The articulation is interesting, as conventional wisdom would be that arches of this type should sit on bearings at all points, allowing the tie girder connnecting the ends of each arch span to expand freely. This allows it to take up a full tension balancing the compression in the arch, and allowing the hanger network to interact efficiently with the main steelwork.
In this instance, the V-shaped piers are sufficiently flexible longitudinally that they will offer only limited restraint to the arch thrust, and the network on the central arch will still work although I'd guess with slightly reduced effectiveness.
The most striking aspect of the bridge is the effort that has been expended to make its main elements slender, with cruciform sections for the arch and piers, and a simple stiffened steel plate for the deck. In addition to being slender, all parts are visible for inspection and maintenance, unlikely the closed box sections often seen in footbridges.
What is also very much apparent is an impressive attention to detail. Wherever possible, connections are kept simple, with welding used extensively instead of bolting. The edges of the deck are made clear and sharp in profile, and the hanger and parapet connections are well-detailed and as minimal as possible.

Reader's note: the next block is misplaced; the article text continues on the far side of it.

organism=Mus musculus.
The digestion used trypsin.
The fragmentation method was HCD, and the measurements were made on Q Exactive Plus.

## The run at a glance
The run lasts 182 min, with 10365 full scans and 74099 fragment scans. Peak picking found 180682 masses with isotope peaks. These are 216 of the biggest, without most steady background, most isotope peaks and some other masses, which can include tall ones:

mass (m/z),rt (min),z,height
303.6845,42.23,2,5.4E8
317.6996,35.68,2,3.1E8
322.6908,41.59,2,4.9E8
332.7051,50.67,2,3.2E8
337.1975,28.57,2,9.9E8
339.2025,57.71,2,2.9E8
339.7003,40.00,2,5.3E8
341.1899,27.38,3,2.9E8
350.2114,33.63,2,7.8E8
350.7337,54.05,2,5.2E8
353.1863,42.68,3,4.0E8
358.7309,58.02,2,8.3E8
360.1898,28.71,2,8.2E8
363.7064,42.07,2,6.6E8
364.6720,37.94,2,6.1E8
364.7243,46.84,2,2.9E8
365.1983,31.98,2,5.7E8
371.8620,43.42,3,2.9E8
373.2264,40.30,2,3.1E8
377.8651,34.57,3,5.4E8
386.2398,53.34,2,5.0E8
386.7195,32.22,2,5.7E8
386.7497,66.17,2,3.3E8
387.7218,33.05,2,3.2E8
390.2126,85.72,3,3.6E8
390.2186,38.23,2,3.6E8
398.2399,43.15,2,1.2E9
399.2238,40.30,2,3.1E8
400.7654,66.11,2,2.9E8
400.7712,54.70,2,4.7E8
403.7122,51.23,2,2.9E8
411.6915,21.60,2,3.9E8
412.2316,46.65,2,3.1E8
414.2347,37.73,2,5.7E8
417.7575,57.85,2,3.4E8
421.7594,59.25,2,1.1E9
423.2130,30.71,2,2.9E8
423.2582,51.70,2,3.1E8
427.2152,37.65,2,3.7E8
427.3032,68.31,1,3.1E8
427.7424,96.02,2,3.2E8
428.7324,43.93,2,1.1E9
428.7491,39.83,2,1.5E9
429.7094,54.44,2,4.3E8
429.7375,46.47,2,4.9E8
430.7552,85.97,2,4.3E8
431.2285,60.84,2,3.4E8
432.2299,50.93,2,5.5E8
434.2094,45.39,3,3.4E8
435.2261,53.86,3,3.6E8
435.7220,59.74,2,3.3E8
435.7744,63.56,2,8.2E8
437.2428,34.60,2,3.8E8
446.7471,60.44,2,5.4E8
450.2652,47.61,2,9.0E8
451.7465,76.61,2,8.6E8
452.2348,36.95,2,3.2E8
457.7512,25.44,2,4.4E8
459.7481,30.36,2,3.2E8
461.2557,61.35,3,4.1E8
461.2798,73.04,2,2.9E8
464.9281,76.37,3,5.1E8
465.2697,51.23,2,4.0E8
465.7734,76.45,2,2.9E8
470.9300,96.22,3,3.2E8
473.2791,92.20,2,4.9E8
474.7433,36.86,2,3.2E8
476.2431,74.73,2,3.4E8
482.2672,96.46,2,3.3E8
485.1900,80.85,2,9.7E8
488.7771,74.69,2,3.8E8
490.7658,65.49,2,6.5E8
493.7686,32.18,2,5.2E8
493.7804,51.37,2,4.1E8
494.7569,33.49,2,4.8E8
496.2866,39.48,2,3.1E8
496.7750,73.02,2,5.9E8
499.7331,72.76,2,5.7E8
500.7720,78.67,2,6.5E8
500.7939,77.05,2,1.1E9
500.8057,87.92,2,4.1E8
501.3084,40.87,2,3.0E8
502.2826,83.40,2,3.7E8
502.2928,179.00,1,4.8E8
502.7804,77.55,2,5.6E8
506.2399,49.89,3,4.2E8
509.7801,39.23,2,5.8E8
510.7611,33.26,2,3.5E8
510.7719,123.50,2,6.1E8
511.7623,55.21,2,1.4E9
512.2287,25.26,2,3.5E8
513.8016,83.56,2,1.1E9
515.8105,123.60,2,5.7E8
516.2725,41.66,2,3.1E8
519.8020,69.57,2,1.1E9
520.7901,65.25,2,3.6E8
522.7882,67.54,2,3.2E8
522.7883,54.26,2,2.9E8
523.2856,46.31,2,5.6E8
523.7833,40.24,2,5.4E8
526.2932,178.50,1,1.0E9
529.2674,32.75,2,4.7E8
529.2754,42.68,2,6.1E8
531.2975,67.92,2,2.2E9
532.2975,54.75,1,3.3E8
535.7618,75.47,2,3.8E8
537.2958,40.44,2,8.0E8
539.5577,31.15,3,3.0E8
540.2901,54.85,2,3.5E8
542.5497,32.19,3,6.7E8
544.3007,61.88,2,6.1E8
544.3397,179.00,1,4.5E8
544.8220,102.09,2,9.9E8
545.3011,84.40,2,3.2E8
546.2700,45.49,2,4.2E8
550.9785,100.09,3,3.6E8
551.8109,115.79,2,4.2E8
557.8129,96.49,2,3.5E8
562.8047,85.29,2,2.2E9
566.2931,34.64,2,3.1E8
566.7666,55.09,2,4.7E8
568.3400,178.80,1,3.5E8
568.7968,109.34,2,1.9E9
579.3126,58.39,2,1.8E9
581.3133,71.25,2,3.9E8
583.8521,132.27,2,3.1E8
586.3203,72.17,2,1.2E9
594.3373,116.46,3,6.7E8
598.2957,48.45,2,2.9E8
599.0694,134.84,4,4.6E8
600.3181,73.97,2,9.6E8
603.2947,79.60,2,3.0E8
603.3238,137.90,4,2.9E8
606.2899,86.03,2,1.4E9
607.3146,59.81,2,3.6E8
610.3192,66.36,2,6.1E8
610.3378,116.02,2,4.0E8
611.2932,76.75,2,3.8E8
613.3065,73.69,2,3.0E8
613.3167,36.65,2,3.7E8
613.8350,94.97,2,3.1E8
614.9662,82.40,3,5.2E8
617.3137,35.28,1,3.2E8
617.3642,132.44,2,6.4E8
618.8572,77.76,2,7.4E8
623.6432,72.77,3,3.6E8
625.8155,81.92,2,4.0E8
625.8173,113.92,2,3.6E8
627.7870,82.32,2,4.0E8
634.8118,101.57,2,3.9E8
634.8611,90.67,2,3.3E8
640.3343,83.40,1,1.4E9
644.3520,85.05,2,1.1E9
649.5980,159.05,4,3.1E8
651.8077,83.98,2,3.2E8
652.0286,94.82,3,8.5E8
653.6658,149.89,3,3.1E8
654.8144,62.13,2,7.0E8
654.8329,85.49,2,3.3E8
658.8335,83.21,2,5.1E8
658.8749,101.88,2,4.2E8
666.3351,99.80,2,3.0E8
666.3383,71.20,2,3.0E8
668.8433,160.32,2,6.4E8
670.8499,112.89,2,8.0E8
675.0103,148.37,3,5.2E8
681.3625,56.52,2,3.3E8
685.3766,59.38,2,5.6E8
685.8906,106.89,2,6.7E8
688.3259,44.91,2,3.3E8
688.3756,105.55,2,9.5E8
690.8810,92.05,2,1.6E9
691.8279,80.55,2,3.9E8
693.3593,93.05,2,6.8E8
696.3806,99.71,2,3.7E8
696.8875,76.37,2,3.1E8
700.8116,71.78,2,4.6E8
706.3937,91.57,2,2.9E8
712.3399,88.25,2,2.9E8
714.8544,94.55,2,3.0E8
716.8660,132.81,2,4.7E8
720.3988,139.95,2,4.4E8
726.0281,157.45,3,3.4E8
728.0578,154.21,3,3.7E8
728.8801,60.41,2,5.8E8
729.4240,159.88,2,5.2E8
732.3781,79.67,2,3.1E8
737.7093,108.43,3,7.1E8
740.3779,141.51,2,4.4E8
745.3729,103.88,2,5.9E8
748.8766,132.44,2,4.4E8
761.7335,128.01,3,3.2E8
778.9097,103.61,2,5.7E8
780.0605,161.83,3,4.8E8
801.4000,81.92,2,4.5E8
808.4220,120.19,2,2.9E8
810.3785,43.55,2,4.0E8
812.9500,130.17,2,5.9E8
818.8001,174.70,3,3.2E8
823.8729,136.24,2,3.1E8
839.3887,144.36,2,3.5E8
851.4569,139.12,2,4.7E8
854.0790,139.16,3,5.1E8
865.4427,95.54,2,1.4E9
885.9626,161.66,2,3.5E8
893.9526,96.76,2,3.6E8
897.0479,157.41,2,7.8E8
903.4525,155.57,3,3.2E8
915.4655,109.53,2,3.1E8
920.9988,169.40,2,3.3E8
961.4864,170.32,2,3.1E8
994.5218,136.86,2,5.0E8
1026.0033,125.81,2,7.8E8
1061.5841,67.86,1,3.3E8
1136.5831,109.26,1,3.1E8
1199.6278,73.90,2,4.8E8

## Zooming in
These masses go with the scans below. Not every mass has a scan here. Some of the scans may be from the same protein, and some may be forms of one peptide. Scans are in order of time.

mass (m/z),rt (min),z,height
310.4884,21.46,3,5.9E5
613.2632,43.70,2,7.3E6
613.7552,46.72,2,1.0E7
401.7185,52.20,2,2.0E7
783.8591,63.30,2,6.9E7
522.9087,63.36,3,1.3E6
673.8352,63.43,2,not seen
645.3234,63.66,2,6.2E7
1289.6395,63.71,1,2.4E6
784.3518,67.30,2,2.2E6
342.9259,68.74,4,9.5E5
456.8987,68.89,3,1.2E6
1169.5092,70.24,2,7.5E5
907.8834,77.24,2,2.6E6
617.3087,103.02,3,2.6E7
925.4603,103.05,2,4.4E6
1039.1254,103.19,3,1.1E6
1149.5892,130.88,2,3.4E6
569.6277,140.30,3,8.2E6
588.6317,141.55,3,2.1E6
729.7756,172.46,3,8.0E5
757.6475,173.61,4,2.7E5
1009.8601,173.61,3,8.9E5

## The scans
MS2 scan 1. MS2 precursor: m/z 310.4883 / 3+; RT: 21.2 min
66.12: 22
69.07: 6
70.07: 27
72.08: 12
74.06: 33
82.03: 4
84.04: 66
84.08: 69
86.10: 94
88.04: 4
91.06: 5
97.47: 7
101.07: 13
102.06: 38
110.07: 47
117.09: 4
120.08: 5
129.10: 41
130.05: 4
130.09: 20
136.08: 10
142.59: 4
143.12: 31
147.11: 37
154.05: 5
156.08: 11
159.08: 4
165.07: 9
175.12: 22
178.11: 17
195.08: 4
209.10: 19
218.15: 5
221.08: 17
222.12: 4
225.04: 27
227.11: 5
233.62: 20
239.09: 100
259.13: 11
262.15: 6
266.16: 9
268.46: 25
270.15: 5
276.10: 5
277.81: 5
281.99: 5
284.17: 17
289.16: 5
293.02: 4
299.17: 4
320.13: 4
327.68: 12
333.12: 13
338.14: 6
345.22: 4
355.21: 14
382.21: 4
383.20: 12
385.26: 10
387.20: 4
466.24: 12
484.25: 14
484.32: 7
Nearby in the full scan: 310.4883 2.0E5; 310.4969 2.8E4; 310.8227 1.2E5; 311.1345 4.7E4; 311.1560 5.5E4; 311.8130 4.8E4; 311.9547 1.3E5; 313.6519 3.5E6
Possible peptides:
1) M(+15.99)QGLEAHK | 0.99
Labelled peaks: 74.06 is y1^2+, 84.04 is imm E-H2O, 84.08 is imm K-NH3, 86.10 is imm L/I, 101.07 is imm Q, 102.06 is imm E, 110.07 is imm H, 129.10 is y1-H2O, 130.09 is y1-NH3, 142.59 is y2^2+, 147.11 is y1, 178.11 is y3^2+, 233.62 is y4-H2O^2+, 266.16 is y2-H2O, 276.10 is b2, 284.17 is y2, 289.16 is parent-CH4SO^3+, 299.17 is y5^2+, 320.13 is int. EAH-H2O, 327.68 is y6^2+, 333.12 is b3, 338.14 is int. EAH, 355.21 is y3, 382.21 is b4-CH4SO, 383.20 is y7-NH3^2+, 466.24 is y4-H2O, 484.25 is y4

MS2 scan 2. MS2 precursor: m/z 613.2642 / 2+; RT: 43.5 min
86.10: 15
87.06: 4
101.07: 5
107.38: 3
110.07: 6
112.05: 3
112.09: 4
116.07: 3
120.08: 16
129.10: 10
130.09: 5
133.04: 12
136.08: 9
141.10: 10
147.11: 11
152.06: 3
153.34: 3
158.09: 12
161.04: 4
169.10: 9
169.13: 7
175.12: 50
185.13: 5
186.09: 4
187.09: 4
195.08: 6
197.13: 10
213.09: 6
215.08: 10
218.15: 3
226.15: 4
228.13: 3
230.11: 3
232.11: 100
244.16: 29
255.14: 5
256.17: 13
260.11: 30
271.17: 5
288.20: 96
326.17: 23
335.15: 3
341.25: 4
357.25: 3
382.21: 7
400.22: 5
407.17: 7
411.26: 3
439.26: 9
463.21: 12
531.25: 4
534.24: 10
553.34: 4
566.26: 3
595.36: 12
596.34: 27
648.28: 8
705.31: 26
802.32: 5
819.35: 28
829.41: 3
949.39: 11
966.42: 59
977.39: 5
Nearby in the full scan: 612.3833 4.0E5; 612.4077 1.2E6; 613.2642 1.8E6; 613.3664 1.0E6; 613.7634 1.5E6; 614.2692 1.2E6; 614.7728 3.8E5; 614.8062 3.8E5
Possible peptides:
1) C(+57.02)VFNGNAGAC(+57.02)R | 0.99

It's the sort of bridge that any designer would be proud of, and especially impressive given that this is predominantly a structure used to get rapidly from A to B, rather than a destination in its own right. it has been shortlisted for an IStructE award, been a finalist in the CE Awards, and won two ICE awards. I'm a little surprised that it hasn't been more widely rewarded, to be honest.